2 Kings 22



The Book of the Law Found (22:1-20)

(2 Chronicles 34:1-28)

1-7 During the long reign of Josiah’s grandfather Manasseh, the temple had fallen into disrepair; so one of the first things Josiah did as king was to order that the temple be repaired. Even before that, according to 2 Chronicles 34:3-7, Josiah had begun to destroy the pagan altars and idols that had been set up all over Judah; he even carried his reforms into Israel itself, which at that time was inhabited mainly by the foreign settlers sent there by the Assyrians84 (2 Chronicles 34:6-7). It is unclear to what extent Josiah was able to reclaim the territory of Israel from the Assyrians; by Josiah’s time the power of Assyria had declined greatly, having been surpassed by the rising power of Babylon.

8-10 When the king’s secretary went to Hilkiah the high priest to get the repair work under way, Hilkiah showed him the Book of the Law, which he had just recently discovered. This Book consisted of part or all of the book of Deuteronomy (Deuteronomy 31:9,24-26); each king was supposed to have his own copy and follow it carefully (Deuteronomy 17:18-20).

11-13 When the secretary read to Josiah from the Book of the Law, Josiah tore his robes in grief (verse 11). Why? Because also written in this book were the curses that would fall on God’s people if they continued to break His covenant laws (Deuteronomy 28:58-61; 29:21). Josiahrealized that Judah was in great danger. He immediately sent Hilkiah, together with his secretary and other officials, to inquire of the LORD about His intentions regarding these curses: would they fall upon Judah or not?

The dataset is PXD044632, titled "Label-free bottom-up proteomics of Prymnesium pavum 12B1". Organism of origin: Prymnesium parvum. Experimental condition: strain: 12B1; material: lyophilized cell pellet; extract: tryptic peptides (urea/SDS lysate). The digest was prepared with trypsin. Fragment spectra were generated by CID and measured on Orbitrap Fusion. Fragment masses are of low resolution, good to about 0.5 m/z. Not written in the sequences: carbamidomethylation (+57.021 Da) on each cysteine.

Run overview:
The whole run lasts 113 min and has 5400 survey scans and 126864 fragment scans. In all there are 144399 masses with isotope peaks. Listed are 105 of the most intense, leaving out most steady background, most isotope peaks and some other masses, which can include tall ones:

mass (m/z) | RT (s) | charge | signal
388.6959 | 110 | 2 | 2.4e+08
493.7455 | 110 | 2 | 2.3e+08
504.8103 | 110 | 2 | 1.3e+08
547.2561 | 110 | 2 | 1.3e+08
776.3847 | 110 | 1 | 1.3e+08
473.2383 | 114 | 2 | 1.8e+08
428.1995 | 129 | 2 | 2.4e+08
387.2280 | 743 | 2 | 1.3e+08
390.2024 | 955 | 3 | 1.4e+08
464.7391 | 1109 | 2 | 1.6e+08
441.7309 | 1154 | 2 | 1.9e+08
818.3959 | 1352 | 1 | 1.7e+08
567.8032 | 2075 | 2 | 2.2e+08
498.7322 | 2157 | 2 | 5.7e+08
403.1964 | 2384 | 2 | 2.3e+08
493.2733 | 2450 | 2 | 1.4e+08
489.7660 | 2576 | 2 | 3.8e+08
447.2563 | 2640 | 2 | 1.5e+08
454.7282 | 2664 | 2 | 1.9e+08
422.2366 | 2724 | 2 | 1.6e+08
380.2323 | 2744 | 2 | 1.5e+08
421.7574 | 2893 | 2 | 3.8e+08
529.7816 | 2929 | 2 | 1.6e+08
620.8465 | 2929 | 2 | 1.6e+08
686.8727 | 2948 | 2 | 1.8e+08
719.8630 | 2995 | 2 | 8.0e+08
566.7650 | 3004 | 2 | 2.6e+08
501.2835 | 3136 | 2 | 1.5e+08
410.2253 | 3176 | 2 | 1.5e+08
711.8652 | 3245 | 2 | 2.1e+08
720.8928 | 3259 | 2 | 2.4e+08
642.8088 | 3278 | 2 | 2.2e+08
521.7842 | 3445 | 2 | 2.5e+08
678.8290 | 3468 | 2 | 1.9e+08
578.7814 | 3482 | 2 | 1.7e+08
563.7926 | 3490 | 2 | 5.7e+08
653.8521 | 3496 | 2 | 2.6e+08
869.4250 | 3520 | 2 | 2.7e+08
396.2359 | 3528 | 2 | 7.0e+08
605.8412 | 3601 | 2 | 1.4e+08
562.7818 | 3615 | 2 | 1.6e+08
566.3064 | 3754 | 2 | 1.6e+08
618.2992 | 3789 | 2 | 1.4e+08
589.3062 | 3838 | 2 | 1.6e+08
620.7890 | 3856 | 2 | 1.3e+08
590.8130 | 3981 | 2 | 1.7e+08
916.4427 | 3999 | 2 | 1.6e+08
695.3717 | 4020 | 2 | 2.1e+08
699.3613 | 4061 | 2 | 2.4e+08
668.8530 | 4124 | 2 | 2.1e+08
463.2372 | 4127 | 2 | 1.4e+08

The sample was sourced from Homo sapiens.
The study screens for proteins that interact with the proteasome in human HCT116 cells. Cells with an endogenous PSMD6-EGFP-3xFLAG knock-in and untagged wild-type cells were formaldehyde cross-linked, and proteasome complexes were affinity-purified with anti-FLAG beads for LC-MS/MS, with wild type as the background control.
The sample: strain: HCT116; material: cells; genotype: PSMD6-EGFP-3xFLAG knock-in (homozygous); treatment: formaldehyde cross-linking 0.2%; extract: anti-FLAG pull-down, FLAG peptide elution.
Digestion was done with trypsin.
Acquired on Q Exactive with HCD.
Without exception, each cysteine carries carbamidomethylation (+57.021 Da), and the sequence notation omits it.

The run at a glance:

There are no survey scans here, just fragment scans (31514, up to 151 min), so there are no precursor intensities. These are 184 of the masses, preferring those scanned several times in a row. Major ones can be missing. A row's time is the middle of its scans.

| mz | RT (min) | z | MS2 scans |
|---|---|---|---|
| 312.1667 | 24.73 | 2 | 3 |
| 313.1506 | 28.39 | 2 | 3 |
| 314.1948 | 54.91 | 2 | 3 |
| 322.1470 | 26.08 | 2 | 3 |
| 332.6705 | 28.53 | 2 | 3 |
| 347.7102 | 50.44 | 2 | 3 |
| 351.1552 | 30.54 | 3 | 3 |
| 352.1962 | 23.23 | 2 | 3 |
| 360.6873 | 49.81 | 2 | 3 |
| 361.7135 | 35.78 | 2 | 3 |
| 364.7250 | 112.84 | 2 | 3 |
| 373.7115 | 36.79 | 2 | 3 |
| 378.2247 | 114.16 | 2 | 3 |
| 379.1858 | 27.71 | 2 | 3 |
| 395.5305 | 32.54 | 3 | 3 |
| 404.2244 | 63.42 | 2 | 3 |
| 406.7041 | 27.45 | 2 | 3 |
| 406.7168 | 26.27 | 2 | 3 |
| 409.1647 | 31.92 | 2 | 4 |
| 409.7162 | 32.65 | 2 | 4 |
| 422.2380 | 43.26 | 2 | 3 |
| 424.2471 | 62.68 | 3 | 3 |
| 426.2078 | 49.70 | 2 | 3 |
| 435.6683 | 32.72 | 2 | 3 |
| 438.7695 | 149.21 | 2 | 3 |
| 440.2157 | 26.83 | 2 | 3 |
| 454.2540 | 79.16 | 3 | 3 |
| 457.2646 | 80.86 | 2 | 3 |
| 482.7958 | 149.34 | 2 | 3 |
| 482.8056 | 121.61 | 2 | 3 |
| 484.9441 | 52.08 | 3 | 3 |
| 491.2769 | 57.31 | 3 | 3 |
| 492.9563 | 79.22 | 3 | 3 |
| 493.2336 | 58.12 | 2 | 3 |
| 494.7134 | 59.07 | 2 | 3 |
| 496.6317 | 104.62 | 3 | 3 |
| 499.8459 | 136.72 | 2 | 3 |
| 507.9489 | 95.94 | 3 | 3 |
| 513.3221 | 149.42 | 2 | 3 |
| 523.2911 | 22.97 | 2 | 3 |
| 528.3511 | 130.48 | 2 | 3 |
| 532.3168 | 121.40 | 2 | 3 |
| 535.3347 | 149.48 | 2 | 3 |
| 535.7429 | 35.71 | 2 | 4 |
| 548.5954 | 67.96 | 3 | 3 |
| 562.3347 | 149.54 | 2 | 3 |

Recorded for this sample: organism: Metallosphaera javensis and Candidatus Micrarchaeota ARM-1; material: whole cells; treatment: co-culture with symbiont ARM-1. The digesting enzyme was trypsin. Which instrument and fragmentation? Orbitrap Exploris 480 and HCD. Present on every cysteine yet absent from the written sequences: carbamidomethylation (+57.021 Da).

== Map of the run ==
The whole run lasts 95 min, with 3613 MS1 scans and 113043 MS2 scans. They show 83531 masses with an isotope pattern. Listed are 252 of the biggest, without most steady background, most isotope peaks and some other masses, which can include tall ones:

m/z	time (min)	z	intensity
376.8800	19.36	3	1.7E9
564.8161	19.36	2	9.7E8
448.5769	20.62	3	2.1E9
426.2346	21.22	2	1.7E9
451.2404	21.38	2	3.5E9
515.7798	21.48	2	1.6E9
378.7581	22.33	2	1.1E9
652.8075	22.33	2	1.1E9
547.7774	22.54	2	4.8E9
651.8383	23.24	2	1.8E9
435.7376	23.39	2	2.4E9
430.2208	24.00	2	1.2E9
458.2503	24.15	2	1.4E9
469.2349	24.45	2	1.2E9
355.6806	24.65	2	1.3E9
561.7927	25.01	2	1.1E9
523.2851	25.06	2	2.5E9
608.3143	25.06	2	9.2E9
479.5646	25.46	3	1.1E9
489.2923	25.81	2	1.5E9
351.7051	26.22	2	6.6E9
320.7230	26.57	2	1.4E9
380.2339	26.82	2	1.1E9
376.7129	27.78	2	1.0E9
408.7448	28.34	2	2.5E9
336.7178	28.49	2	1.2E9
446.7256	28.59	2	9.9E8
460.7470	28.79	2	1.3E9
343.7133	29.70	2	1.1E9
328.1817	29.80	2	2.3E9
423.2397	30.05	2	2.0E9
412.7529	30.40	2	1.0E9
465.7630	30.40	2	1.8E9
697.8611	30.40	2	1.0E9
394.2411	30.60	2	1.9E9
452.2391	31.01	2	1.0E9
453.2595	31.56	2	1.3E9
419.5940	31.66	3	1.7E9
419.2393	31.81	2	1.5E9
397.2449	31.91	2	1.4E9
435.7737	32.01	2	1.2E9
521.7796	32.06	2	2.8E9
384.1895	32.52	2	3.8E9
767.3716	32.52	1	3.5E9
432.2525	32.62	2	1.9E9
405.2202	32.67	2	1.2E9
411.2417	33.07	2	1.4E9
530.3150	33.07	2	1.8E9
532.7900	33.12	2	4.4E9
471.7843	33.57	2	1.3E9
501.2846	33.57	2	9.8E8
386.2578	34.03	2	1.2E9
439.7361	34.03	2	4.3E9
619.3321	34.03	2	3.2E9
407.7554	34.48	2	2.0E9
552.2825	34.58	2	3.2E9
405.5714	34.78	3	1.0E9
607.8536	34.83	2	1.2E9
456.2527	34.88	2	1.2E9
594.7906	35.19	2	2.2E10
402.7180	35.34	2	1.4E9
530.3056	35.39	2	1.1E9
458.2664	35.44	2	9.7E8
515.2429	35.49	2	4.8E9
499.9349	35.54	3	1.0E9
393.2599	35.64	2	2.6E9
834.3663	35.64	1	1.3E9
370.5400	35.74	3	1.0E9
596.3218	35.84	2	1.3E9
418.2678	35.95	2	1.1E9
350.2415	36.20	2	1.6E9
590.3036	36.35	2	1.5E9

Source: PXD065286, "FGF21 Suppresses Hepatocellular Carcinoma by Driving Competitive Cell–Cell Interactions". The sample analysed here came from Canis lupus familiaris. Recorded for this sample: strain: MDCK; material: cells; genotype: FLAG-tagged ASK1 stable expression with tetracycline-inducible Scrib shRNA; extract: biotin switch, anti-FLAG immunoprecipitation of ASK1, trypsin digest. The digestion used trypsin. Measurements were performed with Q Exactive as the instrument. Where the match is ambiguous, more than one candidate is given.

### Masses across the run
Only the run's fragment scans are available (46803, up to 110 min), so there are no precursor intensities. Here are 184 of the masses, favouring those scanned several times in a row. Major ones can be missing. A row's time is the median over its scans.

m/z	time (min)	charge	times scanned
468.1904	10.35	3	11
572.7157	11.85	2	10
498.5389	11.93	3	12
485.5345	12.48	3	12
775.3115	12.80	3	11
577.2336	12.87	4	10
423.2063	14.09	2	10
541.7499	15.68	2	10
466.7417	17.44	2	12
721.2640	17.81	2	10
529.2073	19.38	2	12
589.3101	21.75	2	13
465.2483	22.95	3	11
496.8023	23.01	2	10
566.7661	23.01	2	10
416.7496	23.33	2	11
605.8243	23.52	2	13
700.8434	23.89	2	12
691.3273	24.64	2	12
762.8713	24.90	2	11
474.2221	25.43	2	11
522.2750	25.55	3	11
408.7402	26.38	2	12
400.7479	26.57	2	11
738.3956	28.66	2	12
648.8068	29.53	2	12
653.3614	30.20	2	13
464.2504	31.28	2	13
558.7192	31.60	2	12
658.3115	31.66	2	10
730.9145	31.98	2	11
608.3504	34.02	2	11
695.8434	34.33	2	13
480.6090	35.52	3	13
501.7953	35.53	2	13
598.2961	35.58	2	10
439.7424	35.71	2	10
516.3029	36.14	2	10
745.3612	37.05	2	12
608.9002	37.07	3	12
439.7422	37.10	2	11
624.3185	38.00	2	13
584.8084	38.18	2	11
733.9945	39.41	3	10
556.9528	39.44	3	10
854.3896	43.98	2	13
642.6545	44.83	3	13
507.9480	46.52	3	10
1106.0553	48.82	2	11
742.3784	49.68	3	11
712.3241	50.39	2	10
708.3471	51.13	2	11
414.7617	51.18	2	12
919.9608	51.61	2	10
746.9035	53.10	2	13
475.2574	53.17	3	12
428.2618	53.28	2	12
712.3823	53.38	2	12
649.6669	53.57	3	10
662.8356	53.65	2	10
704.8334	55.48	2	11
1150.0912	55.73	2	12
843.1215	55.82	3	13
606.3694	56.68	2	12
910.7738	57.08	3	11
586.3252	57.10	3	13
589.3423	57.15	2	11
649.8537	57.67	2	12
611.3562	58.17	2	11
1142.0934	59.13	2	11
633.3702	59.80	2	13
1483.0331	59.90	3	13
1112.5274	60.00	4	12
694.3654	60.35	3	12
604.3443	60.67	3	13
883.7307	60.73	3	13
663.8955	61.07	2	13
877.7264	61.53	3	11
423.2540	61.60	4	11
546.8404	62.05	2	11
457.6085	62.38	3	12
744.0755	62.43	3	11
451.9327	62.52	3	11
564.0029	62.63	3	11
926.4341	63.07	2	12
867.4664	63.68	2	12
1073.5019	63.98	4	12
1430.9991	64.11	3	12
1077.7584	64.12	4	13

14-17 The men went to a prophetess named Huldah, and through her the Lord gave His answer: Judah’s fate was sealed; the curses would indeed fall. Because the people of Judah had persisted in their idolatry for so long, the Lord’s anger had reached its peak and could no longer be quenched (verse 17). The Lord’s words spoken by Huldah were similar to words spoken by other prophets during the reign of Manasseh (2 Kings 21:10-15)words that the people had not heeded. Now the final judgment was about to fall.

18-20 However, once again the judgment on Judah would be postponed; it would not fall during Josiah’s lifetime. Because of his humility and grief, Josiah would be buried in peace85 (verse 20). Only after his death would the final disaster strike.

Notice that by one man’s repentance—Josiah’s (verse 11)—an entire generation was spared. But God doesn’t listen only to the prayers of kings and priests; He listens to the sincere prayers of every believer. Our prayers too can make an enormous difference, not only in our own life but also in the life of our church and our nation.